A proposal for 10 local authorities to move to online voting at next year’s elections is seriously flawed, an IT expert says. Five councils have already signed up to the trial, with a further five, including Christchurch, Wellington and Hamilton, yet to decide. Local body elections are currently carried out via postal voting. Local Government New Zealand, which proposed the trial, said online voting would future-proof elections from the eventual demise of postal services. President Lawrence Yule said an increasing number of activities were carried out safely online and there was no reason why voting should not be as well. “If we took the worry about fraud or hacking to its logical extreme, then nobody would use online banking for instance, and people do by their millions. So I think it’s a matter of balancing up the risks and the benefits of this.” An IT expert, who has previously advised the Government on security problems with online voting, said the trial carried a lot of risk in return for very few benefits. Dave Lane said there was currently no way to guarantee an online voting system would be safe from a hacking attack. “It is possible, for a trivial amount of money … to engage sufficient computing resources internationally to completely knock over any online or electronic voting system we have, just for fun.”Full Article: Online voting proposal 'seriously flawed' | Radio New Zealand News.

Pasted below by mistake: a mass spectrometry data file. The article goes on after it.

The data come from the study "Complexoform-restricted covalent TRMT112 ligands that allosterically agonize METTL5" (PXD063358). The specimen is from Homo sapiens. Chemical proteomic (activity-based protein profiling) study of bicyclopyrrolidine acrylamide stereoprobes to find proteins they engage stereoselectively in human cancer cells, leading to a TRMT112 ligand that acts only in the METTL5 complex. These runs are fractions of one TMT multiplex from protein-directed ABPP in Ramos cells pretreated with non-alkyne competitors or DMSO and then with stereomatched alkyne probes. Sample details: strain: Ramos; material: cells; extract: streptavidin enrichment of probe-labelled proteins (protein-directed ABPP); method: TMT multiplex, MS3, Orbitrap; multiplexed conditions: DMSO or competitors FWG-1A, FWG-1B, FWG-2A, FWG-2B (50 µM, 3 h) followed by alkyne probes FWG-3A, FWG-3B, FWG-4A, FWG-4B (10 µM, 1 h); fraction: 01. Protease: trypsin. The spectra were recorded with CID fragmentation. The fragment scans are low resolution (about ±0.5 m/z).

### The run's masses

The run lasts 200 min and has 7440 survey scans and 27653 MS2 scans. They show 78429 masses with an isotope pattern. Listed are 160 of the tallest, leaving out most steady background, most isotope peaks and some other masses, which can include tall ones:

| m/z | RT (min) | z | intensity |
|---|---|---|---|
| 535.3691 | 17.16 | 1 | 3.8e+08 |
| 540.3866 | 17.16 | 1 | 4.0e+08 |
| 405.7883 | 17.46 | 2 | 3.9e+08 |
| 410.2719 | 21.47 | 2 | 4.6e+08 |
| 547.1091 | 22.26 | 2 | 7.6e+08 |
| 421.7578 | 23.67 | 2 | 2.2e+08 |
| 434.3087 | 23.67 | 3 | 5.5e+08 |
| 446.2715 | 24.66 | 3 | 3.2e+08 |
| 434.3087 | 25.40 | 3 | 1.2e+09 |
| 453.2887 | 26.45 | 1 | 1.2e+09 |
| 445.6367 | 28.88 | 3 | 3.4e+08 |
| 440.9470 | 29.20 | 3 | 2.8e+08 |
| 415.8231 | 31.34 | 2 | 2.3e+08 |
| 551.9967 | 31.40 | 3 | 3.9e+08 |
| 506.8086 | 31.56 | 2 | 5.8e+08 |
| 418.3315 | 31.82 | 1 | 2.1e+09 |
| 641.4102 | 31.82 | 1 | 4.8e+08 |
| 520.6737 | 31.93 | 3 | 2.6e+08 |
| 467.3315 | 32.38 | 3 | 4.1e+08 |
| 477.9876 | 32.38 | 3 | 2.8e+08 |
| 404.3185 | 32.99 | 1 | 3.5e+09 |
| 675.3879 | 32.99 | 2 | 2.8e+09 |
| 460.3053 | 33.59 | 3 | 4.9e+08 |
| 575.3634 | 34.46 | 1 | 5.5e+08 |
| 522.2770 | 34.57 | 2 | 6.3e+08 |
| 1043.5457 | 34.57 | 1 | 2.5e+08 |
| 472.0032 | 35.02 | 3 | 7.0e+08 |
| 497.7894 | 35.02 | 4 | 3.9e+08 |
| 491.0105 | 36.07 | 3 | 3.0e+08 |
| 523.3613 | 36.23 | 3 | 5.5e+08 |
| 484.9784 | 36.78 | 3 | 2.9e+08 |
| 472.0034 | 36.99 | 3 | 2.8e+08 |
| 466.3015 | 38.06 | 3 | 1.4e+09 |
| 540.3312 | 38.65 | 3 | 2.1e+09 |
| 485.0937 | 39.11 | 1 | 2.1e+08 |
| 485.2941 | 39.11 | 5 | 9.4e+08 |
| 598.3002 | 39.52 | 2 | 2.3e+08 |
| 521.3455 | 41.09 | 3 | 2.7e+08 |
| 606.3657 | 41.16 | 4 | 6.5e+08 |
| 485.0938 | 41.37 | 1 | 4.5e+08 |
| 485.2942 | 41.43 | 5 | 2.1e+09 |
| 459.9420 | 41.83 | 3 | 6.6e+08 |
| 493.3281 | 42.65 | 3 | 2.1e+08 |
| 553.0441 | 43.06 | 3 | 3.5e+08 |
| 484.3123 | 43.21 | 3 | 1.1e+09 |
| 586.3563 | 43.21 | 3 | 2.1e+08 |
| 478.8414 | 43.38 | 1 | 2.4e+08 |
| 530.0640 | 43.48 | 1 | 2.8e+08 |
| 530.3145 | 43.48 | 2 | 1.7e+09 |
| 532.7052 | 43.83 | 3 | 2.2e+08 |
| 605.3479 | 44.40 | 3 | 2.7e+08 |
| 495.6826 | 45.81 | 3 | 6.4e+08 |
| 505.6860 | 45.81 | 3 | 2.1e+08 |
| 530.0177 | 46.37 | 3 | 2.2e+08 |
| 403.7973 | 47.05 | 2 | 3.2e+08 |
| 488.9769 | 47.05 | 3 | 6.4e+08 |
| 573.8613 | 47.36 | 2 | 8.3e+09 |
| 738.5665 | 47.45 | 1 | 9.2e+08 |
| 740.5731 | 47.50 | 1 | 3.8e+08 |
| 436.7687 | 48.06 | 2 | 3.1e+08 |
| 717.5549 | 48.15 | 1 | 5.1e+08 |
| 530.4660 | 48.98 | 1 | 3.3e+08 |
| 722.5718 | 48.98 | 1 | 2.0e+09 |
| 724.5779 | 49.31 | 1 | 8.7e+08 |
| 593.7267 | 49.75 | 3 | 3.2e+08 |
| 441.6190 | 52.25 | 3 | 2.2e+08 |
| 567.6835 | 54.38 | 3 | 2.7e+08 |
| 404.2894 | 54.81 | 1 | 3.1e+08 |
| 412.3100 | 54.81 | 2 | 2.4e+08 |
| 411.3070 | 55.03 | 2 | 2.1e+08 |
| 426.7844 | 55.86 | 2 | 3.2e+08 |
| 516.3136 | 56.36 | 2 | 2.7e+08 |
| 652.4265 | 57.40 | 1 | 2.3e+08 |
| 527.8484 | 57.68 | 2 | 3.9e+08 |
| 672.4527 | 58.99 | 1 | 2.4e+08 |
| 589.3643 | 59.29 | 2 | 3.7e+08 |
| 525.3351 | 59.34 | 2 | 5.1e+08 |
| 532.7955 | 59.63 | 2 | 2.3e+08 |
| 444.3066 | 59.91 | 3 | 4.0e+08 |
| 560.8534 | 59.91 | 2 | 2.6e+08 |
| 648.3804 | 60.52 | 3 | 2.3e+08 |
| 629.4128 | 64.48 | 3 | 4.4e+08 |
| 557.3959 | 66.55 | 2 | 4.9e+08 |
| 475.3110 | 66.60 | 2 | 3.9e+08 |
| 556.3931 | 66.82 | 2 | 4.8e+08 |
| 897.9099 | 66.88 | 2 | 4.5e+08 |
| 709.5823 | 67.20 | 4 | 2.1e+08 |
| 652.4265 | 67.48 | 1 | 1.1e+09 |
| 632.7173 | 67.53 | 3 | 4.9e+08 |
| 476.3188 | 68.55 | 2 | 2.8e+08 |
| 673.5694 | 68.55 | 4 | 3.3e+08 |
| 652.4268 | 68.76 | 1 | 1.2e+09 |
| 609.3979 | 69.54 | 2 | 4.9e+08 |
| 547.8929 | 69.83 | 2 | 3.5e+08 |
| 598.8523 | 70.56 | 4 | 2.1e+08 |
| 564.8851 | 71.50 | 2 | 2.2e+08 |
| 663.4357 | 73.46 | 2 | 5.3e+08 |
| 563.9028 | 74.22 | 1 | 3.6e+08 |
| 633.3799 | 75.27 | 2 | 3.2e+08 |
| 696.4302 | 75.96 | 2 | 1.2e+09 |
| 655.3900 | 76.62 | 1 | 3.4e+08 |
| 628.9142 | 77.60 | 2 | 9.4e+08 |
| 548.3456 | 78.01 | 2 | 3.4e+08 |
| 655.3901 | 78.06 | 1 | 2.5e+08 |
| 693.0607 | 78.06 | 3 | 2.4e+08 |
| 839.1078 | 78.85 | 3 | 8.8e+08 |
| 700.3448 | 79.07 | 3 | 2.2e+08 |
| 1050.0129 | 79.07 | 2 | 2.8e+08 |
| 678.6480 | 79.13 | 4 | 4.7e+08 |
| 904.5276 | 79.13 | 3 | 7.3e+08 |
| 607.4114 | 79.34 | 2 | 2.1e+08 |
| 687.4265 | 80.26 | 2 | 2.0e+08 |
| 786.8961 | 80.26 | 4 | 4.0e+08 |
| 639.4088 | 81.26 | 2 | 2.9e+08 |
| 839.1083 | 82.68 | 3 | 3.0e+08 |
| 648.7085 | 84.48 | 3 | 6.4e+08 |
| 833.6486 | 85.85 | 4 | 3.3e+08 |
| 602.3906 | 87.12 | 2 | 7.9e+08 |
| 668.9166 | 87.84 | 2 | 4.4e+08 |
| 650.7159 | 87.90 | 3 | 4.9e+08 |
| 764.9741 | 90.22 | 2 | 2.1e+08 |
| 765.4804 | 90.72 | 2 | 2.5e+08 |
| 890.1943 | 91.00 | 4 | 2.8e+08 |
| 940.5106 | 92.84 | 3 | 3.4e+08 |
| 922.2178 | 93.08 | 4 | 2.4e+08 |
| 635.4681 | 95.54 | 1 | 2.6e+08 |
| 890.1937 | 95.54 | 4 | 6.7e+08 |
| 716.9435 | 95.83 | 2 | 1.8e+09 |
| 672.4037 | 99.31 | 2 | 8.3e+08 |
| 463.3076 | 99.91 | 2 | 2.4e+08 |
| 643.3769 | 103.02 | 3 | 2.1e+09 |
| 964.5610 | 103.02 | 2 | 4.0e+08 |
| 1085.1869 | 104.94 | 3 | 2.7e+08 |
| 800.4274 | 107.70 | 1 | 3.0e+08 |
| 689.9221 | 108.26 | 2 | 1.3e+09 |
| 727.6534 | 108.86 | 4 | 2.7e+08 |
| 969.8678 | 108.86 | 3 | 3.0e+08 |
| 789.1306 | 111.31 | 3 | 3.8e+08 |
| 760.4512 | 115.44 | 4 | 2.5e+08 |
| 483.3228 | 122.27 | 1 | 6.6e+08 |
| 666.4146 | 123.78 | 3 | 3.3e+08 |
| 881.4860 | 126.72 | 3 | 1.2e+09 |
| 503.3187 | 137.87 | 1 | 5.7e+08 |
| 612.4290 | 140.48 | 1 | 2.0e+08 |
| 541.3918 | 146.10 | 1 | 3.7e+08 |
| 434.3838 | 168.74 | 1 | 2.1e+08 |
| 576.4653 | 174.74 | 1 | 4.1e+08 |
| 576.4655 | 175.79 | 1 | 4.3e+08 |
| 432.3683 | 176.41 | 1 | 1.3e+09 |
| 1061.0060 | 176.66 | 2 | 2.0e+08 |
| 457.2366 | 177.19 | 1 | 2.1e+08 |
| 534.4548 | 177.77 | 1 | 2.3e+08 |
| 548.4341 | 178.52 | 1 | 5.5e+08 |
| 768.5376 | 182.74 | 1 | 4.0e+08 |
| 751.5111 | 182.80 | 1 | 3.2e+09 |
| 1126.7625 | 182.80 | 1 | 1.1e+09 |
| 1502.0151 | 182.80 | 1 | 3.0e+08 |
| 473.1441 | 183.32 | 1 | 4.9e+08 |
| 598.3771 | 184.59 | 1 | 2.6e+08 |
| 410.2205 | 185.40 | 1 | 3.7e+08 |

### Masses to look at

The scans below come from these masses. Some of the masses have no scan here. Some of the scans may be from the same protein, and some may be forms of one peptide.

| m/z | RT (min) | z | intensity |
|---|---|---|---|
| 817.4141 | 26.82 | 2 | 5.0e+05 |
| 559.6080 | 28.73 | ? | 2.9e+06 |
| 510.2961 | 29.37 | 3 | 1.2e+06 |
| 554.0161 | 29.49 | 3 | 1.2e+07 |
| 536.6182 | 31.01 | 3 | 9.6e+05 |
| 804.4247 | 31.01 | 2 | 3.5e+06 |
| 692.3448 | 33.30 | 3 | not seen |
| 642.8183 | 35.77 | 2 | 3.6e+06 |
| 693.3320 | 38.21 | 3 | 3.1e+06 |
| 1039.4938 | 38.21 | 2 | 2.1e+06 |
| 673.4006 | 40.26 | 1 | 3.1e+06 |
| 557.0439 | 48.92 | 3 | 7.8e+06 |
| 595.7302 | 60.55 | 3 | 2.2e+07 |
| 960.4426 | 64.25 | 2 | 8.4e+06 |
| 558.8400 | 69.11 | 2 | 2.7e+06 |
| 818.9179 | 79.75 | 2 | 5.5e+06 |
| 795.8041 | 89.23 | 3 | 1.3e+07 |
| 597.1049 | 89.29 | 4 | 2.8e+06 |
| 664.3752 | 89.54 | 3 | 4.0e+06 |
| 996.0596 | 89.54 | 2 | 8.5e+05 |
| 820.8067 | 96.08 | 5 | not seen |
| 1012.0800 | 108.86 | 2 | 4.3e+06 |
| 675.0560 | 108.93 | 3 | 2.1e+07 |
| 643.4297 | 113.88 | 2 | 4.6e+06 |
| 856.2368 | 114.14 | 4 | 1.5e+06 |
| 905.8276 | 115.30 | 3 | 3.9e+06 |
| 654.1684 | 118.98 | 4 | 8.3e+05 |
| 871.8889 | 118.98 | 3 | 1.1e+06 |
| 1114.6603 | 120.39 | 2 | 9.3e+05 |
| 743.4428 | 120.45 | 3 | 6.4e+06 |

Sep 7 2015